I nestled deeper into my too-thin denim jacket and turned up the collar as the sun sank behind the mountain range bordering our ranch. Once again, fall had crept into our valley and changed the deep green grass to a soft caramel brown.
Sam and I left the city life shortly after we’d married–22 years ago, come December. We intentionally kept the herd of white-faced Herefords small so we could work them without hiring wranglers. Our income was modest, but God had been good; we’d been able to make the mortgage each year.
As I nudged my boot heels against Thunder’s sides, the old quarter horse mare cut the last calf from the herd and, in one fluid motion, Sam wrestled the beast to the ground.
The stench of burning hide penetrated my dust-encrusted nostrils as the branding iron once again left its indelible mark. Finished with the last of the animals, Sam released the calf and we watched him race back to his momma’s side.
It had been a long, satisfying day as we turned our horses toward home. Following the familiar trail, the only sounds in the valley were the creaking of our leather saddles and the soft rustling of the horses’ footfalls in the deep pasture grass.
I chuckled as Sam began to whistle.
“What’s so funny?” he asked, pausing a moment. His melody of Infant Holy, Infant Lowly still lingered in the cool mountain air.
“You’ve been whistling carols all day!” I laughed. “We haven’t had Thanksgiving yet!”
A grin danced around the corners of his eyes. He pursed his lips once more and continued his concert.
The swaying of Thunder’s gait and the beautiful, haunting carol from Sam’s lips gently transported me back to another time . . .
Surfacing from a deep, drug-induced unconsciousness, I found myself wrapped in a cocoon of warmth, but afraid to move. As the veil lifted from my mind, I heard the soothing words of a long-forgotten carol:
Infant holy, Infant lowly,
For His bed a cattle stall;
Oxen lowing, little knowing,
Christ the Babe is Lord of all.
Swift are winging, angels singing,
Noels ringing, tidings bringing:
Christ the Babe is Lord of all.
Flocks were sleeping, shepherds keeping,
Vigil till the morning new;
Saw the glory, heard the story,
Tidings of a Gospel true.
Thus rejoicing, free from sorrow,
Praises voicing, greet the morrow:
Christ the Babe was born for you.
The heavenly music engulfed my being. Was I in the percentage of patients the doctors said wouldn’t survive the surgery? Was this Heaven? Not possible. Pain. Had the brain tumor been removed? Fear. Tears.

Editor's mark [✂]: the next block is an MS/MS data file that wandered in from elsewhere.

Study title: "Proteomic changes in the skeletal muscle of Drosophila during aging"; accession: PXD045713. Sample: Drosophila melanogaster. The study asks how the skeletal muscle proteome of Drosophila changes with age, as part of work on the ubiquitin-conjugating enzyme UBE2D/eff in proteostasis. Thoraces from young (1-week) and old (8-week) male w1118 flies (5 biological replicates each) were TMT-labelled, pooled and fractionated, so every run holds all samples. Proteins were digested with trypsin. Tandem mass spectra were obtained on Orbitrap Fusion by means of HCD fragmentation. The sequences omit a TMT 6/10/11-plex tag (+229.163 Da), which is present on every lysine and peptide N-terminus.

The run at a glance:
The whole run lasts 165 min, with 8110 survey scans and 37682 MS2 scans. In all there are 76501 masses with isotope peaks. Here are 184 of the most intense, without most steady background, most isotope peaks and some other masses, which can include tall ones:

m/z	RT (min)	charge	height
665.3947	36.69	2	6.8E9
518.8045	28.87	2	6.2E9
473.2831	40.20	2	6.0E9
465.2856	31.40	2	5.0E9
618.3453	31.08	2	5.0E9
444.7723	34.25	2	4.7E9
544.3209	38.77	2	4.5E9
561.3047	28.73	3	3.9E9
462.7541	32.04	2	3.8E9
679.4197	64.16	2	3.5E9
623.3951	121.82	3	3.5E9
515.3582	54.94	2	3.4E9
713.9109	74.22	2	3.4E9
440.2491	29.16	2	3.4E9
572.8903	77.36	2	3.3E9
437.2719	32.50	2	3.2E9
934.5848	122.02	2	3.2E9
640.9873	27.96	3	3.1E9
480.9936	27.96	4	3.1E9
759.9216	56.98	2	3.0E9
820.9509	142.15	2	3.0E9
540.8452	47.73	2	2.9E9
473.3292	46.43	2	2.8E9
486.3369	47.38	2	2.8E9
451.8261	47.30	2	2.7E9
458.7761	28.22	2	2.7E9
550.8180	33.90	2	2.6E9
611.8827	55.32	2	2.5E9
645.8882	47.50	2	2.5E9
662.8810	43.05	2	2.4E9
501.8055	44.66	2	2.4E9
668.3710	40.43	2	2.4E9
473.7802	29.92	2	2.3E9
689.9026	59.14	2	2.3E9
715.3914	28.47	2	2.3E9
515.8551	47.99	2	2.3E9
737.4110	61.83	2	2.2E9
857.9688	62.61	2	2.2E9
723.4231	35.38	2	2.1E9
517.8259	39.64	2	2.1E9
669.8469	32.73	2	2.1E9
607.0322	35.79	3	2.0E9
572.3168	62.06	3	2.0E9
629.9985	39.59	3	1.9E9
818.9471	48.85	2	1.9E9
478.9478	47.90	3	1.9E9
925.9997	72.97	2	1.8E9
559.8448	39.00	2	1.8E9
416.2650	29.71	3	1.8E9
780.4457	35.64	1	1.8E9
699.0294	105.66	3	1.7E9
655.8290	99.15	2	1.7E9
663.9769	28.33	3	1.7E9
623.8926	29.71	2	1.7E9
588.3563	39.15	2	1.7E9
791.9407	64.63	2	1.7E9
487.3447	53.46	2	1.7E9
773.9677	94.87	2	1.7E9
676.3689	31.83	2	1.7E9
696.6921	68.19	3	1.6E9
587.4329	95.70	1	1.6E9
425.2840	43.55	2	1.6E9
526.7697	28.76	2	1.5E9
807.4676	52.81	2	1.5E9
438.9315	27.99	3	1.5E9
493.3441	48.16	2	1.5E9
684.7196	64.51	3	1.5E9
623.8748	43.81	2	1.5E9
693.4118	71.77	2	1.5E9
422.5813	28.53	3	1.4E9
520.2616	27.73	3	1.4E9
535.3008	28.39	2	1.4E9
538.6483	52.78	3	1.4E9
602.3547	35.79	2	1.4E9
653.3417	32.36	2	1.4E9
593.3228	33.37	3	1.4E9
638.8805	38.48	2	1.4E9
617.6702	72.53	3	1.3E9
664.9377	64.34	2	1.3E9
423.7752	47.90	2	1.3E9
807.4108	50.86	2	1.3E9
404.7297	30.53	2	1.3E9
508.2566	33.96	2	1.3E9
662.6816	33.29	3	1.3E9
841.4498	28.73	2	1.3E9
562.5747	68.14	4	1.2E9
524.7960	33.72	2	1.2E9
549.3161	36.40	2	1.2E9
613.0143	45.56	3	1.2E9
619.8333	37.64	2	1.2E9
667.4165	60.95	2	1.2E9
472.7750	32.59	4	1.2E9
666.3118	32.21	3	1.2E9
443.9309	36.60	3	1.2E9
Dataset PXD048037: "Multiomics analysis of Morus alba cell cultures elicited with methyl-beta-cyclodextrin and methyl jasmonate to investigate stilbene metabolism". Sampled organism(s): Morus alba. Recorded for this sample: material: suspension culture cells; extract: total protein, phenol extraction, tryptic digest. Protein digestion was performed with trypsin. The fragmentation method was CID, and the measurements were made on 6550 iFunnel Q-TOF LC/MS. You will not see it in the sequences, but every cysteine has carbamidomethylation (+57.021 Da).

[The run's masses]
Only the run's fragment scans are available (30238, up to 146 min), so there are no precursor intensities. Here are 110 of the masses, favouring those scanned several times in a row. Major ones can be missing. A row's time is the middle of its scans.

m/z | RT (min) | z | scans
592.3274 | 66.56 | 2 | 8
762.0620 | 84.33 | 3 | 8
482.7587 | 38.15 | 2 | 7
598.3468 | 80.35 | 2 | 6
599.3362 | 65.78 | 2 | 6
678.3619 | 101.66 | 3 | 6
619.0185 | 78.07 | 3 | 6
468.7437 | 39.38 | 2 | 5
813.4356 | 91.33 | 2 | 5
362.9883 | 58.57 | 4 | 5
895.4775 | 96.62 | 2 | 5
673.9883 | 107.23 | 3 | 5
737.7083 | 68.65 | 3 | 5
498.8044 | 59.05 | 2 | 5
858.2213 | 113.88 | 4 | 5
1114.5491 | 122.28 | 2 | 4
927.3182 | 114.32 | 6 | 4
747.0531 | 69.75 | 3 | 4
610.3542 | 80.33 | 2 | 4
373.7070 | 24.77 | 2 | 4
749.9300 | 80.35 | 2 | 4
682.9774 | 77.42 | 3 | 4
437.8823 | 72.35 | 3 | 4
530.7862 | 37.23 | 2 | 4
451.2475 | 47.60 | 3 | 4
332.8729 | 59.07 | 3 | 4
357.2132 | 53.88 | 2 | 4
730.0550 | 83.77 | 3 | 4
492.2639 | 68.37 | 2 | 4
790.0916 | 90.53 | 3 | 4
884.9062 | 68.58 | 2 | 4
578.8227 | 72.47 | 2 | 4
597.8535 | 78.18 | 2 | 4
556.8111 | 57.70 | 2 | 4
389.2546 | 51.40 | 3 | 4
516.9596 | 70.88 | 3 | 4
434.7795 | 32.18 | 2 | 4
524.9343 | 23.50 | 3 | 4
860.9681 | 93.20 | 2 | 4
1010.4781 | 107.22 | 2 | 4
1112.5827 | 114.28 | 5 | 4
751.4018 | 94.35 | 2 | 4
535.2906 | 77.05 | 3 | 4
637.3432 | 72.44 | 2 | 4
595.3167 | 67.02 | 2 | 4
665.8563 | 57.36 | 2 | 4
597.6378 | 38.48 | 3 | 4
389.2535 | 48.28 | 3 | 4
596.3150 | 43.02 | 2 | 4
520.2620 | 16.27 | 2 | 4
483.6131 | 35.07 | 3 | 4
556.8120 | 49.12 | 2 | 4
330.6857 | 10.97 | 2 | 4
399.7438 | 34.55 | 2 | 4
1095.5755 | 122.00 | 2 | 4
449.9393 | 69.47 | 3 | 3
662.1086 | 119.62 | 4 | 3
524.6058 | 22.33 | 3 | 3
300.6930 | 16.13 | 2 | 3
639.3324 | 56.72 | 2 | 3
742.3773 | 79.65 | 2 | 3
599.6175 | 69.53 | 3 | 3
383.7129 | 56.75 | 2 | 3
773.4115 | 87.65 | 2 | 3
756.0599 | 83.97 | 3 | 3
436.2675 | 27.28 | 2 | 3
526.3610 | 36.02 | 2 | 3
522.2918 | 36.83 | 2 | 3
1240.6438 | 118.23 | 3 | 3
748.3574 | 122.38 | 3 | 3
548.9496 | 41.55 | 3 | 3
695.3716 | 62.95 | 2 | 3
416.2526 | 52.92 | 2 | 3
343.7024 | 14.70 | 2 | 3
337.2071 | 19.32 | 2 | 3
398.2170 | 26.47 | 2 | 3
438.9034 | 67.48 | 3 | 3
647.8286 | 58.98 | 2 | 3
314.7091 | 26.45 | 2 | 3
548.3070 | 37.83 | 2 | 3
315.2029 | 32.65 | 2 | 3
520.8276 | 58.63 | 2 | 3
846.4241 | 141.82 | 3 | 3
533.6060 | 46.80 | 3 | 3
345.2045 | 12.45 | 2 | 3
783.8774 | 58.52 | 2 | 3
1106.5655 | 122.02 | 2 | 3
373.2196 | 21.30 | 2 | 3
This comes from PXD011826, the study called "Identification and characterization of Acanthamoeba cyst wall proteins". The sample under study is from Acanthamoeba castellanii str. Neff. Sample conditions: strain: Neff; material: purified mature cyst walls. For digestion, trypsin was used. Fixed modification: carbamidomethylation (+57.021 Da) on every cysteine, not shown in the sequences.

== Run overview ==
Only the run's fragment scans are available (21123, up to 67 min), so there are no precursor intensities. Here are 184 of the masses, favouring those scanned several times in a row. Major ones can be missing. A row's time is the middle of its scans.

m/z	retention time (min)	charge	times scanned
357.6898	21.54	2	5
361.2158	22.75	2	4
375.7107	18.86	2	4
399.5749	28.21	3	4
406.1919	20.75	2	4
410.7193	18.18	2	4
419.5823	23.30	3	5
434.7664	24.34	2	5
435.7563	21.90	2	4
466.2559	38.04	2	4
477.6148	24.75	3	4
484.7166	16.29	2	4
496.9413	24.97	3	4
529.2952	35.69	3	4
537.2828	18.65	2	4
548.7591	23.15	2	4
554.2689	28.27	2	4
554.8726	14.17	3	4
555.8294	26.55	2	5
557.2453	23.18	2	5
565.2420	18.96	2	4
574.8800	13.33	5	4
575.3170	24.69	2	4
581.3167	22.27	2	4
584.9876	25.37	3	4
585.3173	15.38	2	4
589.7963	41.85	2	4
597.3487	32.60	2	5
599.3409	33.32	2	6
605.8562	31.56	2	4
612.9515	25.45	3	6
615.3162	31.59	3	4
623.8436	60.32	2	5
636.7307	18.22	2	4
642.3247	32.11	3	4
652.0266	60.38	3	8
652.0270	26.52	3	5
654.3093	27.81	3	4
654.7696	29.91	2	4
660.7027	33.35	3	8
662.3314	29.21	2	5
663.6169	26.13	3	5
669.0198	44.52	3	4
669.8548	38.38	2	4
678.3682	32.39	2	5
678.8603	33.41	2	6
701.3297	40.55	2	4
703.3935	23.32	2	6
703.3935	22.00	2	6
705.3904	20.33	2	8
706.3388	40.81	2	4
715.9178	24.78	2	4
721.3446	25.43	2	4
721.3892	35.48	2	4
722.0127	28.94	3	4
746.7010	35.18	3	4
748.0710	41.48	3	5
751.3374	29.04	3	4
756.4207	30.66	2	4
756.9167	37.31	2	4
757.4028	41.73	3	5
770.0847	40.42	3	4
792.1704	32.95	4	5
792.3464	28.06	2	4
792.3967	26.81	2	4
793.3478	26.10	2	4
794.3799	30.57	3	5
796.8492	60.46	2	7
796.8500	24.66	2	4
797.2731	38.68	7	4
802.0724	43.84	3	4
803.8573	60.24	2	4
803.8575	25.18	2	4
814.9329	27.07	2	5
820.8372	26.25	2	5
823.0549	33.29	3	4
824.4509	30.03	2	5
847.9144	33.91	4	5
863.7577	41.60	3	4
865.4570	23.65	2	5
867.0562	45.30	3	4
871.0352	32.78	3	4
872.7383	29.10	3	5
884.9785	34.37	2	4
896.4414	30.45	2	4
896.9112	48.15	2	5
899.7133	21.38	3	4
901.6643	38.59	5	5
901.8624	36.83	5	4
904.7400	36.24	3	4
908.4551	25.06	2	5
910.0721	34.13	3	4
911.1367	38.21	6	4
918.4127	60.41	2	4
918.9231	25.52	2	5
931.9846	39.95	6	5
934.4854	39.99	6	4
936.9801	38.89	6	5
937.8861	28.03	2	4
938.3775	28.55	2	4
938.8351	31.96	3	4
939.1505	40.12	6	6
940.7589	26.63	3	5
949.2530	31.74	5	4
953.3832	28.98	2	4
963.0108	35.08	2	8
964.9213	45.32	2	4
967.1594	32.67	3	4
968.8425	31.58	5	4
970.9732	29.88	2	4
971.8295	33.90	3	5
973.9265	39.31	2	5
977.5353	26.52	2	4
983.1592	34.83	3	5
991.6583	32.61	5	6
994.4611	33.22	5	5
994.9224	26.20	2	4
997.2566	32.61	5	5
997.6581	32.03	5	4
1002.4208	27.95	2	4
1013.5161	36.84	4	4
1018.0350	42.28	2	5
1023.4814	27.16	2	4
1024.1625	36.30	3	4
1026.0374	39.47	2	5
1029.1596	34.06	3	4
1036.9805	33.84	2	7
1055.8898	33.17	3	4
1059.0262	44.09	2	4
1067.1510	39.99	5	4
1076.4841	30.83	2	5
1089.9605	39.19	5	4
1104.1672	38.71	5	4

Once again, I embraced the cloud of unknown that covered my consciousness.
Time escaped from reality as I woke from the fog to the comforting sounds of Christmas carols coming from depths within the intensive-care unit. The lyrics of Silent Night, O Come All Ye Faithful, and Jingle Bells were a few of the holiday melodies coming from a radio that played day and night.
The unit’s personnel wore festive pins of Christmas trees, jewel-encrusted wreaths, and candy canes as they scurried between curtain-shrouded beds dispensing medications and words of encouragement.
What would Christmas be like for Sam and me this year? More treatments for me? Would I see Christmas?
The core of tangled nerves pulsating in the pit of my stomach matched the throbbing emanating from my bandaged head. Dr. Richardson approached my bedside with the medical chart in hand.
I studied the surgeon’s strong hands gripping the chart, the perfectly manicured nails, and the gold band on his left hand. Those hands held my earthly destiny.
Thumbing through my thick chart, he rubbed his chin.
“I have good news and bad news. The good news is the tumor was benign and we removed all of it. The bad news is we have to keep you another week. But I promise you’ll be back on the ranch before Christmas.”
I lapsed into sobs of joy and relief. He patted my hand, turned, and moved to the next patient.
The quickened pace of the horses’ stride and the chilly mountain air brought me back to our valley. I was once again on the trail with Sam, and our old barn was in sight.
How long had Sam been watching me as he reined his horse next to mine? I didn’t know, but he was still whistling.
Infant Holy, Infant Lowly is based on a traditional Polish
Christmas carol, translated to English by Edith Reed.
The opinions expressed by authors may not necessarily reflect the opinion of FaithWriters.com.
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